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The most important part of initiating conversation is, arguably, having confidence. It should be obvious that without any amount of self-esteem you will struggle. Having confidence in yourself and who you are makes this job very easy.

If you find yourself doubting your worth, or how interesting you are, make a few mental notes of why you are interesting and worth talking to. There is no question you are. You just have to realize that.

What do I do? What is interesting about it? What are my strong points and what are my weak ones? Confident people succeed because they play on their strengths.

Across The Room Rapport

This is rapport building without talking. It’s as simple as reciprocated eye contact and smiles etc. Acknowledging someone else’s presence before approaching them goes a long way to making introductions easier. You are instantly no longer just a random person.

As discussed in last week’s How Not To Suck At Socializing article, there are things you can do to make yourself appear approachable. This doesn’t necessarily mean people are going to flock to you. You’ll still probably need to initiate conversations.

People notice other people who are having a blast. If you’re that person, someone will acknowledge it and will make the ‘across the room rapport’ building a breeze. If you’re that person that is getting along great with their present company, others will want to talk to you. This will make your approach more comfortable for both parties.

The Approach

When it comes to being social, the less analytical and formulaic you are the better. Try not to map out your every move and plan too much. Although we are talking about how to initiate conversation, these are really only tips. When it comes to the approach, though, there are some things you should keep in mind.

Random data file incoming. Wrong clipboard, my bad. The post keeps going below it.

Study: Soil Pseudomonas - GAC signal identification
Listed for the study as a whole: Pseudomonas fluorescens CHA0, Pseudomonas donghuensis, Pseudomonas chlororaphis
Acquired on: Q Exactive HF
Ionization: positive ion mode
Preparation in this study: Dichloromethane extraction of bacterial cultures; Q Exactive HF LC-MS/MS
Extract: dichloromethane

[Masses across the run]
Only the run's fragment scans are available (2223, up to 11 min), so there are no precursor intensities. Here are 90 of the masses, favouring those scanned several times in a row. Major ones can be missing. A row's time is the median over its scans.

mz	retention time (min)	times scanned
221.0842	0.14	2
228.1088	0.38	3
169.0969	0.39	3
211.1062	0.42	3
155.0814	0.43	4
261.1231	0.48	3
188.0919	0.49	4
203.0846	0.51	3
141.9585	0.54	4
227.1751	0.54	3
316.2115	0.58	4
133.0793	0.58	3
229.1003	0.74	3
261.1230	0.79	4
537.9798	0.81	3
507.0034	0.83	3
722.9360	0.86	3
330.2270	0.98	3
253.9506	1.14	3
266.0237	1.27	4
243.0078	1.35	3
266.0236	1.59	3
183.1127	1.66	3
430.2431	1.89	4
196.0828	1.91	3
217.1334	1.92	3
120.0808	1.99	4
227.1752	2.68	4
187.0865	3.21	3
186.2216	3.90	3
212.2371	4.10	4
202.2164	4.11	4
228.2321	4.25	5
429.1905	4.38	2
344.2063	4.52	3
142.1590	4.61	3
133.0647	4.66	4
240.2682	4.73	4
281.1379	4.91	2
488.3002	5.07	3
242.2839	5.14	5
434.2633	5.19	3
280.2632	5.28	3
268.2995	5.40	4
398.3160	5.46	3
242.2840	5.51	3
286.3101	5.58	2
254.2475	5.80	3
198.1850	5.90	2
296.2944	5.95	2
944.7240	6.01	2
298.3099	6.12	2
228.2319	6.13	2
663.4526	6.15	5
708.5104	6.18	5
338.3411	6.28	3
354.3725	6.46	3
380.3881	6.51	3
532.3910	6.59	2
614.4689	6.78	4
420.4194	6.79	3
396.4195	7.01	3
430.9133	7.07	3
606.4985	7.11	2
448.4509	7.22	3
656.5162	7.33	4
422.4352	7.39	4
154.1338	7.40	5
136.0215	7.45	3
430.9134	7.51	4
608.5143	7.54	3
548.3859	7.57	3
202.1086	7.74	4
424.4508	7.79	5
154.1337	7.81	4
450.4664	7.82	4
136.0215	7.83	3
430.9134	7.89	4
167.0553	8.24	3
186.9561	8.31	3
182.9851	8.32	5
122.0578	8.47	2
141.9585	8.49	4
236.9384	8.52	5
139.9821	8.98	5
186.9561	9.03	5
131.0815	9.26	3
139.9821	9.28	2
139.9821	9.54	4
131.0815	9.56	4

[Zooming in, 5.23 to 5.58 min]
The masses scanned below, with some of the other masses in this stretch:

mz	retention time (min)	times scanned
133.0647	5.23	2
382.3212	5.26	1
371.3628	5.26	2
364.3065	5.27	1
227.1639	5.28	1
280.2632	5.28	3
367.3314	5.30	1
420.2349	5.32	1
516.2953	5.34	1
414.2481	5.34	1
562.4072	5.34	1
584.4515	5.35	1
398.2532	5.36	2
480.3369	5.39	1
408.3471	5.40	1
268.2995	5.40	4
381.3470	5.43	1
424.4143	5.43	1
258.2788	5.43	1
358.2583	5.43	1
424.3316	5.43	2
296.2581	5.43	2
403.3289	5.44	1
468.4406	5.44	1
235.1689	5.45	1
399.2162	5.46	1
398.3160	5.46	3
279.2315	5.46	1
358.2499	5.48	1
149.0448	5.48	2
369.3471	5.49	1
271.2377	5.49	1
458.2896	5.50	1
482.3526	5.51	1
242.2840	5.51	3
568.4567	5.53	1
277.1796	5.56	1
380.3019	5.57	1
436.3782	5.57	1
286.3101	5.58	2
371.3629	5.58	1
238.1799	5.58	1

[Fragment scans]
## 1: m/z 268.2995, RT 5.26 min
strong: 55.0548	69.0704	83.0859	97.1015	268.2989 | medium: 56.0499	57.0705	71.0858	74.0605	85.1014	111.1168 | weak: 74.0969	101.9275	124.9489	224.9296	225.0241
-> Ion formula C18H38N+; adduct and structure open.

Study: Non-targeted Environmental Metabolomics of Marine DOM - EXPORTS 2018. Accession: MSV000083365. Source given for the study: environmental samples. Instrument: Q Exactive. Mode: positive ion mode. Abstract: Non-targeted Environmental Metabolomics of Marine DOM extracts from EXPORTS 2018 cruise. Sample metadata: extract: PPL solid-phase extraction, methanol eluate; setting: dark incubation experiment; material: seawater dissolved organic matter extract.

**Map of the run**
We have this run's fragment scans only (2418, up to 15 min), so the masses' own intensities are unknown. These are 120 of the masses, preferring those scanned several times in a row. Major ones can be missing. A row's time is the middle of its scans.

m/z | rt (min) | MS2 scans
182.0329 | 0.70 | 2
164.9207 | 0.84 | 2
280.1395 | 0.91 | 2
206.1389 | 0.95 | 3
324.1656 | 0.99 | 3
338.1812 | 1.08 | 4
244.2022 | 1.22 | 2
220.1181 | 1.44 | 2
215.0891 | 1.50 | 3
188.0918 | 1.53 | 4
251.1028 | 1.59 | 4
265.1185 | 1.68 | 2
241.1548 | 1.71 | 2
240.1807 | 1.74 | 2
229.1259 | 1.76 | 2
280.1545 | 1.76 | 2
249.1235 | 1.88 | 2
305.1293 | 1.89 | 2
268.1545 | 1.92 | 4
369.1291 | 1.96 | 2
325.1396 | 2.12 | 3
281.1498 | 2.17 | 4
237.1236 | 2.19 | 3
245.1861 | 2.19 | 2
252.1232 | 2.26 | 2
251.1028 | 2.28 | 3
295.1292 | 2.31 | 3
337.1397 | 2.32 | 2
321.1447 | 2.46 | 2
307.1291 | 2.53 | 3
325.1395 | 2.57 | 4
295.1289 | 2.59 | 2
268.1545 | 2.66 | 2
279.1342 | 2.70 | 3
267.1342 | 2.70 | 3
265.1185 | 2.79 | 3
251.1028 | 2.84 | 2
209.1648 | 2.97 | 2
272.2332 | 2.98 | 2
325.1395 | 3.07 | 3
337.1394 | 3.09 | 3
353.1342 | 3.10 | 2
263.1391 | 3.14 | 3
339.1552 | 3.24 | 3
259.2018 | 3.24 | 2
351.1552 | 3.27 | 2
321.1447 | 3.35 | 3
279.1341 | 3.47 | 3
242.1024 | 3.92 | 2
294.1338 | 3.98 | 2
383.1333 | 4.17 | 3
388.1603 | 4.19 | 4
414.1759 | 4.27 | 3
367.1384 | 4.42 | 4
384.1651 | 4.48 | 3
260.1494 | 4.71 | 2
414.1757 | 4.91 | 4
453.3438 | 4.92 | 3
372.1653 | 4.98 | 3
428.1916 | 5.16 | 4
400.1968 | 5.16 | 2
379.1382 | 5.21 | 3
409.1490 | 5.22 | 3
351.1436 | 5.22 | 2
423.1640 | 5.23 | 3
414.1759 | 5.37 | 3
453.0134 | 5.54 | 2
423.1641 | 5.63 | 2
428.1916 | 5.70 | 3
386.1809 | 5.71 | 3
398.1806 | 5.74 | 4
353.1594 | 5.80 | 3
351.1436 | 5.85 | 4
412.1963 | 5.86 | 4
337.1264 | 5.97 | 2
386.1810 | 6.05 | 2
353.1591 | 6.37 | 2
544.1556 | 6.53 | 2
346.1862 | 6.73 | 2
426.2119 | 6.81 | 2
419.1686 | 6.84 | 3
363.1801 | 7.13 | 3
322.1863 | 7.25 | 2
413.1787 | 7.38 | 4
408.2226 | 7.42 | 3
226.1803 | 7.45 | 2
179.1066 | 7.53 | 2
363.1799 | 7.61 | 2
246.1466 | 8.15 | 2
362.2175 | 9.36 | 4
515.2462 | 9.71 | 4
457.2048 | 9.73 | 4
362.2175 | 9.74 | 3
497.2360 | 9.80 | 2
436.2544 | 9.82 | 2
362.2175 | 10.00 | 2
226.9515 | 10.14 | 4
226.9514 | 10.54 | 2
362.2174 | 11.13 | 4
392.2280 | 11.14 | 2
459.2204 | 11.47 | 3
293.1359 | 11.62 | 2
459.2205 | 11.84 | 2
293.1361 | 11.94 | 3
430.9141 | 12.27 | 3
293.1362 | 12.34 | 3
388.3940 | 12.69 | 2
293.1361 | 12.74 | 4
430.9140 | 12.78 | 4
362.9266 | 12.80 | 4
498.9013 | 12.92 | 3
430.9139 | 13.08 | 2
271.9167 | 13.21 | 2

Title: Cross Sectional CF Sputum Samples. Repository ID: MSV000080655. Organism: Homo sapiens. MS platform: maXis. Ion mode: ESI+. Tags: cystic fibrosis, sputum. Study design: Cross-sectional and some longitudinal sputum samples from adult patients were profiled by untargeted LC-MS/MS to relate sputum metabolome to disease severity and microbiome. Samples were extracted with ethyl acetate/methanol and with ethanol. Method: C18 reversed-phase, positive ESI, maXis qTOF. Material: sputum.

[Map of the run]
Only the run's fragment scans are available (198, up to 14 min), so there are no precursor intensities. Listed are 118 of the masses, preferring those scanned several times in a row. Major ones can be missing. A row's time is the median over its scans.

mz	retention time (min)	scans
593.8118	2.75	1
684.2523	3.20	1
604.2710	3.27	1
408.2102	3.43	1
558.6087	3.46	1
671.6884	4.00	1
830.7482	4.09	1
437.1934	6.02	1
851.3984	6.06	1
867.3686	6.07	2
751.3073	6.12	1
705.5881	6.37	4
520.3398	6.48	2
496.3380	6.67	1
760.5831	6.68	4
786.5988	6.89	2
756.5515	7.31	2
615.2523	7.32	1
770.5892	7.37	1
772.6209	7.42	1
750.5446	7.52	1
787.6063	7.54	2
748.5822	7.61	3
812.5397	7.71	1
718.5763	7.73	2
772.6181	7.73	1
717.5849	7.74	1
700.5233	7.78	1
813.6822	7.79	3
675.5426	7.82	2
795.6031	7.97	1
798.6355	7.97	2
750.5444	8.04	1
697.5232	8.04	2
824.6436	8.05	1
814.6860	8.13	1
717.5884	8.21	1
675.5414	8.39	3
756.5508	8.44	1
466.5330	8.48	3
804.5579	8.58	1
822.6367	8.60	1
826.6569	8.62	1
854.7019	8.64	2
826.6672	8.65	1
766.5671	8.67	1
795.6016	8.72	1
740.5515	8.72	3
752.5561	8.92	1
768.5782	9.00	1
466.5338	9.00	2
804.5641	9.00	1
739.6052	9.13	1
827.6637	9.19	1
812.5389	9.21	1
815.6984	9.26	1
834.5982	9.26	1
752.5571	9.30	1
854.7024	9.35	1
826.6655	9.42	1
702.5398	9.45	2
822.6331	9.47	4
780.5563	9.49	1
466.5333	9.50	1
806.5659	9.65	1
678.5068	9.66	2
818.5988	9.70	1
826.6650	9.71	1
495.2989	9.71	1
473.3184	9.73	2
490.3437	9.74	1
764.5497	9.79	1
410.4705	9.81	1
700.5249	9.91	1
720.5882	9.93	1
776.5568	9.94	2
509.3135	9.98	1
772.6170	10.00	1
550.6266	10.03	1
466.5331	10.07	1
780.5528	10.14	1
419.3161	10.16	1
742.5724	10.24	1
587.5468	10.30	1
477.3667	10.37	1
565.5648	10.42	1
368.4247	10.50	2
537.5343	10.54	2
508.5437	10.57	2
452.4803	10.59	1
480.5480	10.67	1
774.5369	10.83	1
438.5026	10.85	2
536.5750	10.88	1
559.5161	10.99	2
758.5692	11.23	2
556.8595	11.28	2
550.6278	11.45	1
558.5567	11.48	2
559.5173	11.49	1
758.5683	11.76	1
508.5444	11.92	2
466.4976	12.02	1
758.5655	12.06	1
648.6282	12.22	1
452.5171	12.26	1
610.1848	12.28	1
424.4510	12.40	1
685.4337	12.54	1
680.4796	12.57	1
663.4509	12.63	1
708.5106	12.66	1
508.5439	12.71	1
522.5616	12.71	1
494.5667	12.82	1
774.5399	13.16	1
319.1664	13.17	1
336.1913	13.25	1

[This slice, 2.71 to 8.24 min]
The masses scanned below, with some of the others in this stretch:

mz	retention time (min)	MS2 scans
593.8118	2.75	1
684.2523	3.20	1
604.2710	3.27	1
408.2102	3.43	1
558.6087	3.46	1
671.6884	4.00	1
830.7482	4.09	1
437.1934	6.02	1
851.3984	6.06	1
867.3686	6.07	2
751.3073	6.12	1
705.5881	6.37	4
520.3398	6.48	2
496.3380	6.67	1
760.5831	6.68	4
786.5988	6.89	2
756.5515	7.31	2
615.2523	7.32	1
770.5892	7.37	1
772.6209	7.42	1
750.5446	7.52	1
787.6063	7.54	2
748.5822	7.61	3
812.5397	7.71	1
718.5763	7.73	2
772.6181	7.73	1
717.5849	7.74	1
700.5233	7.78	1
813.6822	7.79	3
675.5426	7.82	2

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Different situations call for different approaches. Formal situations call for something more formal and relaxed ones should be relaxed.

At a work function, for instance, be a little formal and introduce yourself. People will want to know who you are and what you do right away. This isn’t to say you should only talk about work, but an introduction and handshake is appropriate.

If you’re at a bar then things are very different and you should be much more open to unstructured introductions. Personally, I don’t like the idea of walking directly to someone to talk to them. It’s too direct. I like the sense of randomness that comes with meeting new people.

However, if there is rapport already established, go for it. If not, take a wander, buy a drink and be aware of where people are. If there is someone you would like to talk to, make yourself available and not sit all night etc.

When someone is alone and looks bored, do them a favor and approach them. No matter how bad the conversation might get, they should at least appreciate the company and friendliness.

Briefly, Approaching Groups

When integrating with an established group conversation there is really one thing to know. That is to establish the ‘leader’ and introduce yourself to them. I mentioned that before, but here is how and why.

The Why is the leader of a group conversation is probably the more social and outgoing. They will more readily accept your introduction and then introduce you to the rest of the group. This hierarchy in a group conversation is much more prevalent in formal situations where one person is leading the conversation.